The rise and fall of the Assyrian Empire
History of the Assyrian Empire
The rise of the Assyrian Empire began in the Late Bronze Age, in a city called Ashur. The name Ashur comes from a god who was thought to be an embodiment of the city. It was a tin and textiles trading center and was located along the Tigris River in Northern Iraq.
Transformation of Assyria from a city-state to a territorial state
Ashur-uballit I was the first king of the Middle Assyrian Empire, reigned from 1353-1318 BC. He initiated military campaigns and effectively transformed Assyria from a city-state to a territorial state, making it an administrative entity that looked over many places, cultures, and people.
Sudden loss of territory
For 150 years, Assyria thrived until a mysterious catastrophe in the 12th century BCE caused Assyrians to lose much of their territory.
A new round of conquests
A few hundred years later, the kings shaped their administrative system into an empire.
The Military of Assyria
The Assyrian Military were innovators and merciless conquerors who gave cruel punishments to those who opposed them.
The growth strategy was to deport local populations and shifting them to fulfill different needs making them lose bonds with their homelands and severed loyalty among the local group.
When areas were conquered they built cities connected by royal roads, with each new conquer, new palaces and temples were erected.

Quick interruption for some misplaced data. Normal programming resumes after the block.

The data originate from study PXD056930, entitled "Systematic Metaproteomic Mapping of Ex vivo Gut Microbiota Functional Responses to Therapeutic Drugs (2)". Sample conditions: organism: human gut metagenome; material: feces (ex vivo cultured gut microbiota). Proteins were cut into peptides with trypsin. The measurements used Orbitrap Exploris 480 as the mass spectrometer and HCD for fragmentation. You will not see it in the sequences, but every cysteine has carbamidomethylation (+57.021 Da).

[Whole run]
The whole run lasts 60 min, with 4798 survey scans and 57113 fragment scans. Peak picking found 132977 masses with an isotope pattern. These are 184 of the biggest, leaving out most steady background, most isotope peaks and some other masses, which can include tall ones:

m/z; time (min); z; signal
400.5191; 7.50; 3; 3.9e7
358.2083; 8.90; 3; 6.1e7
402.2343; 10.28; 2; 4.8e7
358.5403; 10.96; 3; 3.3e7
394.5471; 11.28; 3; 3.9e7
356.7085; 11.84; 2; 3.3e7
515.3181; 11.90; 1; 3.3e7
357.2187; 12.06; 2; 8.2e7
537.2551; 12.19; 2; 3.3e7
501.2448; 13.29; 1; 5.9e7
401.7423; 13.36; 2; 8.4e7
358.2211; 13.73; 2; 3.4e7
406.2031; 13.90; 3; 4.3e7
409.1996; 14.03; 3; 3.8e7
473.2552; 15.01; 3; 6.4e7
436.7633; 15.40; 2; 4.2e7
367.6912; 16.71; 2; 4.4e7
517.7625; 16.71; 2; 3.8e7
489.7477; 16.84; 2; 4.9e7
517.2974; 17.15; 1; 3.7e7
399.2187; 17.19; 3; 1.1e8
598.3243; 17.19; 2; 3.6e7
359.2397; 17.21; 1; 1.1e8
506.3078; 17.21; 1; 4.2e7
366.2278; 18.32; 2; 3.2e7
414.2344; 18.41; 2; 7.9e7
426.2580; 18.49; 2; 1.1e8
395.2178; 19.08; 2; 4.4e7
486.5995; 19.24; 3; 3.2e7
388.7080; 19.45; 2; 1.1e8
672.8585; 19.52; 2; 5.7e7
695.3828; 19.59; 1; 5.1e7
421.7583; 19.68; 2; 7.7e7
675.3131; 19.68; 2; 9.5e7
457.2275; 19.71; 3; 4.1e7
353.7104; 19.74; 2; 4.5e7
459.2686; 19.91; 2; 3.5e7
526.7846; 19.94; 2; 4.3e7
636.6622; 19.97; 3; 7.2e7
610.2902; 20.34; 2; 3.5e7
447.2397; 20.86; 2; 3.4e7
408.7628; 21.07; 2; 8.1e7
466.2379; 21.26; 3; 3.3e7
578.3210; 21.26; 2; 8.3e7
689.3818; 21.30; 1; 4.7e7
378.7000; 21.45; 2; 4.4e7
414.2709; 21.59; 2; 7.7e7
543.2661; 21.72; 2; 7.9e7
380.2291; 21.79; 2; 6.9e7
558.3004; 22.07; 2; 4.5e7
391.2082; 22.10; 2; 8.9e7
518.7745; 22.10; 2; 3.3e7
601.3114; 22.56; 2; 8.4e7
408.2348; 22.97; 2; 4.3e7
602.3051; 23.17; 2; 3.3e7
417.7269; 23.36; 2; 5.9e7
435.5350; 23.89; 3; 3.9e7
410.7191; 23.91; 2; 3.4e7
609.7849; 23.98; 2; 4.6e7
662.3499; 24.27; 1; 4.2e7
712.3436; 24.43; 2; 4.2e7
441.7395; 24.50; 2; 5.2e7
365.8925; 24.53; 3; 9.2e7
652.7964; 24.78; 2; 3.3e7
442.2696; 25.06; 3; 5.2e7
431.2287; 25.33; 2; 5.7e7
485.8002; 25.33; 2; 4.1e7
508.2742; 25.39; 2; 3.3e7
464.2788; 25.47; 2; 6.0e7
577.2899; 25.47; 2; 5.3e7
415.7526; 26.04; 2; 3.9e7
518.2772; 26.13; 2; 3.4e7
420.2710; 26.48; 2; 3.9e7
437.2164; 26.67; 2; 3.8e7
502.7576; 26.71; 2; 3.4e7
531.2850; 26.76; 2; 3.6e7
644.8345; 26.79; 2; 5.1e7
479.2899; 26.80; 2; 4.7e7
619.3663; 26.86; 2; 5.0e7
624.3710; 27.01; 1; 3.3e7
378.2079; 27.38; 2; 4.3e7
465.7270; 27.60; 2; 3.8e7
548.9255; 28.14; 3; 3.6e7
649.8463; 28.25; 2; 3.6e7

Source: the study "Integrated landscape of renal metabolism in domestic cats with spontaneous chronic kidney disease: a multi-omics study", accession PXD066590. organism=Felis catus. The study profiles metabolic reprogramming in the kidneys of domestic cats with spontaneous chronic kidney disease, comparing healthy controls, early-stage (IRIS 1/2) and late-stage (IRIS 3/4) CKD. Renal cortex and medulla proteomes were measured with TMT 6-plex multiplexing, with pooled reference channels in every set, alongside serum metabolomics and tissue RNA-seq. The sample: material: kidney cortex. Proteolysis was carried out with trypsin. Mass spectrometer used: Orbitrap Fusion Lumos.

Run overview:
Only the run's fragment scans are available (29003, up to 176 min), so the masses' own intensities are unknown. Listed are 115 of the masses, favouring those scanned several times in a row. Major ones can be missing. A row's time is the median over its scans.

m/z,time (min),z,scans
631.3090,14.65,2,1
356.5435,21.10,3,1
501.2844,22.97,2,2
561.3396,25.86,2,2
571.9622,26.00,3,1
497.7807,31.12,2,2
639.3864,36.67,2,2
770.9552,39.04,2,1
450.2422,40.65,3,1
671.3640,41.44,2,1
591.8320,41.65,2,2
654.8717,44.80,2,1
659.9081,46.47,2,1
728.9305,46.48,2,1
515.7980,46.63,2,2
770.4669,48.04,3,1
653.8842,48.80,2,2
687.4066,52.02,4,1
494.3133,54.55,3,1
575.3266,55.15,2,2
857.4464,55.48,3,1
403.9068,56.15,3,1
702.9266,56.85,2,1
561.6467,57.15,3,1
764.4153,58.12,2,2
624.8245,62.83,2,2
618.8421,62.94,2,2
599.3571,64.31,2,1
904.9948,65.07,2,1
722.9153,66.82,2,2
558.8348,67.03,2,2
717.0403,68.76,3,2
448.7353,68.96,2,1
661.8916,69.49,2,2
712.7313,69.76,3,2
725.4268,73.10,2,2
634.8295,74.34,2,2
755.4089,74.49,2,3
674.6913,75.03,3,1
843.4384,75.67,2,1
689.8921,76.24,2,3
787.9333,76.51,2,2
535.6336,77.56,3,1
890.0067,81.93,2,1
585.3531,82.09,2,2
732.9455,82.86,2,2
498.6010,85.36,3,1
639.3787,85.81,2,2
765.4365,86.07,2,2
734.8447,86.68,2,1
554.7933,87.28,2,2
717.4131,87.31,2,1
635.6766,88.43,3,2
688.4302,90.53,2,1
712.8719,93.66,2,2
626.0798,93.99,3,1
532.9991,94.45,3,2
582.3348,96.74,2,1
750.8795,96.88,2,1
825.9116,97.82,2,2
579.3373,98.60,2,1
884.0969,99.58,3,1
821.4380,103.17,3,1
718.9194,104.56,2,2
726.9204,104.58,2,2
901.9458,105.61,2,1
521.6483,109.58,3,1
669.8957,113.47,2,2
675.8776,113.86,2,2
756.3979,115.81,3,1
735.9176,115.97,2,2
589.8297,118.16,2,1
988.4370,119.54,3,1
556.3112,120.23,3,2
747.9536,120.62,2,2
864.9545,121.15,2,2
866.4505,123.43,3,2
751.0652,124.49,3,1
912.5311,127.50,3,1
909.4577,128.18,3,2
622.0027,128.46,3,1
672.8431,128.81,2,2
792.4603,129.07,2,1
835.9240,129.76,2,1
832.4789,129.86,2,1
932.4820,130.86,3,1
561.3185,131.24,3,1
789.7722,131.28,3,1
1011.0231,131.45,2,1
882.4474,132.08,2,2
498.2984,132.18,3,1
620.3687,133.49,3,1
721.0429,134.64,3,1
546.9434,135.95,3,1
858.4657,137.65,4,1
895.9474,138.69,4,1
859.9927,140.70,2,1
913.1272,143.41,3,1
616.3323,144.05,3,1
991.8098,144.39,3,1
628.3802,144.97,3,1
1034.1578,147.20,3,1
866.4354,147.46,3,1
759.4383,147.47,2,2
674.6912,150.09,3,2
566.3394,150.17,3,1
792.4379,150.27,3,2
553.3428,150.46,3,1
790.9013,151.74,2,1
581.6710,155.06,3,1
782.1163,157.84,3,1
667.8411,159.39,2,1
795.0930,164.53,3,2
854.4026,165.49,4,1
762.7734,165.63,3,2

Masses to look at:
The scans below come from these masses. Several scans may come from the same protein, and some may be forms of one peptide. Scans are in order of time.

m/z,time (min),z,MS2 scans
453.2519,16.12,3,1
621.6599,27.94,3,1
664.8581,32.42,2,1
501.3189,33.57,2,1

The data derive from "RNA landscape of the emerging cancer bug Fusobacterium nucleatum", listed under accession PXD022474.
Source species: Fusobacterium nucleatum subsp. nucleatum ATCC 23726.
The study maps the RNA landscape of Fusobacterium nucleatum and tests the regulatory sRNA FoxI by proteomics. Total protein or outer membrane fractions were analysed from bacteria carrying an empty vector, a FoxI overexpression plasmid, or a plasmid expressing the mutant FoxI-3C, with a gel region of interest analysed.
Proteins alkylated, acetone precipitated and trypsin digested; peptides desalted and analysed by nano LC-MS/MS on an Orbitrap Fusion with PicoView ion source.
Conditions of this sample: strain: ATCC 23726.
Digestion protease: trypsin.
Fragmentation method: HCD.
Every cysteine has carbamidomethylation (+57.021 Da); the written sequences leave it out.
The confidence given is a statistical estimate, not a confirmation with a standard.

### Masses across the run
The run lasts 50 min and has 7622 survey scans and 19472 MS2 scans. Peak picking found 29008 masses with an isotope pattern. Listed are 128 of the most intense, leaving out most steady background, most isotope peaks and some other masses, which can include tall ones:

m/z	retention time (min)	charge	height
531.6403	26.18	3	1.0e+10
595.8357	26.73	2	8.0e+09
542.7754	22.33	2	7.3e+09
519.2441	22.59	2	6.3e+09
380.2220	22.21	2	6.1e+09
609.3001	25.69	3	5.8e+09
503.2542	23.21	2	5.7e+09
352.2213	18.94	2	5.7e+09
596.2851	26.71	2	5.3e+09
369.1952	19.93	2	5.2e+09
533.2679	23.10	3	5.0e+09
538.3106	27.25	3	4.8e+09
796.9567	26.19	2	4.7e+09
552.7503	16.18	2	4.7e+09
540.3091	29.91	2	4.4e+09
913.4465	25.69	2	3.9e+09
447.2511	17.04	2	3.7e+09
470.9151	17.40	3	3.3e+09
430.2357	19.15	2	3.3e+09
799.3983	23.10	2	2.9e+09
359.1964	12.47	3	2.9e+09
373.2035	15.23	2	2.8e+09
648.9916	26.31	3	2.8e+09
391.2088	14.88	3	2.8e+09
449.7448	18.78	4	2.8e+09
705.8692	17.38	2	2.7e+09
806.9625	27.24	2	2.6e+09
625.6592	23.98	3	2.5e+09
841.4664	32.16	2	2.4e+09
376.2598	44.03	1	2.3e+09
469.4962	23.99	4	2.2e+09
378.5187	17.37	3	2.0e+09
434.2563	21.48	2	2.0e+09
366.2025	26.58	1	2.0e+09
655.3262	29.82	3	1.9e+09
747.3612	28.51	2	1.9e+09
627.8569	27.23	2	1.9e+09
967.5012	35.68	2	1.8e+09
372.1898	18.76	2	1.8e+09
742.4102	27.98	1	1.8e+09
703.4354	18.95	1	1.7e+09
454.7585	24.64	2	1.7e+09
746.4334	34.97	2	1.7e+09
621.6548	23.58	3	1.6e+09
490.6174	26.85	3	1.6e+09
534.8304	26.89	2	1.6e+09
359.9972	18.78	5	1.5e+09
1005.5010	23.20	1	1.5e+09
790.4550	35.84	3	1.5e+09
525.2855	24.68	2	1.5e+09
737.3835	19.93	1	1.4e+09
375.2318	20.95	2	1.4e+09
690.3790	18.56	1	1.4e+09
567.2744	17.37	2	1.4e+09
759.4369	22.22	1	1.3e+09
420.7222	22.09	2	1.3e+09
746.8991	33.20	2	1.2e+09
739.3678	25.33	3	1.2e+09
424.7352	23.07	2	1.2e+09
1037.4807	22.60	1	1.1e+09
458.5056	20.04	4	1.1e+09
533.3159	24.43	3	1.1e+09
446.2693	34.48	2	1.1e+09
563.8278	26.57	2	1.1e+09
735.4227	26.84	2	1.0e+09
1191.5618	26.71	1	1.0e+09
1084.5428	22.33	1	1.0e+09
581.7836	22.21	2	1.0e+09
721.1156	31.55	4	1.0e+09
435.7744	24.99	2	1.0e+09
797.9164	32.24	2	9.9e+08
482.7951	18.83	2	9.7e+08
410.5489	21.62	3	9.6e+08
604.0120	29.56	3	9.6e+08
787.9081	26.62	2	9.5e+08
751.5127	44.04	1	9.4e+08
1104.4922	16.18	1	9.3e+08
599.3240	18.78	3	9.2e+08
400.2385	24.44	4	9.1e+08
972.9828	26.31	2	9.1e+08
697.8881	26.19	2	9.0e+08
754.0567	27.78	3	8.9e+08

The power behind the influence of affairs
Although the maximal power resided on the king; courtiers, provincial officials, and scholars influenced affairs.
Representation of power
The rulers celebrated their power by carving into the walls of their newly built palaces. Despite their ruthless ruling record, the kings were also interested in the cultural traditions of the region, and Assyria saw itself as the protector of traditions.
The rulers supported scholars with specialties ranging from medicine to magic. Its wonders included a vast library, a large botanical park, and a zoological park.
The last ruler
Ashurbanipal who reigned from 668-67 BC, was the last ruler of Assyria. He set up a library that contained ancient literary works of Babylonia. The Library was unfortunately lost during the fall of Ninevah.
Much ancient literature was revived from archaeological excavation in the 19th century.
The end of the Assyrian Empire
Between 612-609 BCE, the Assyrian Empire fell to Babylonians and Medes. But the innovations, effective administration, and exceptional infrastructure still live on even today.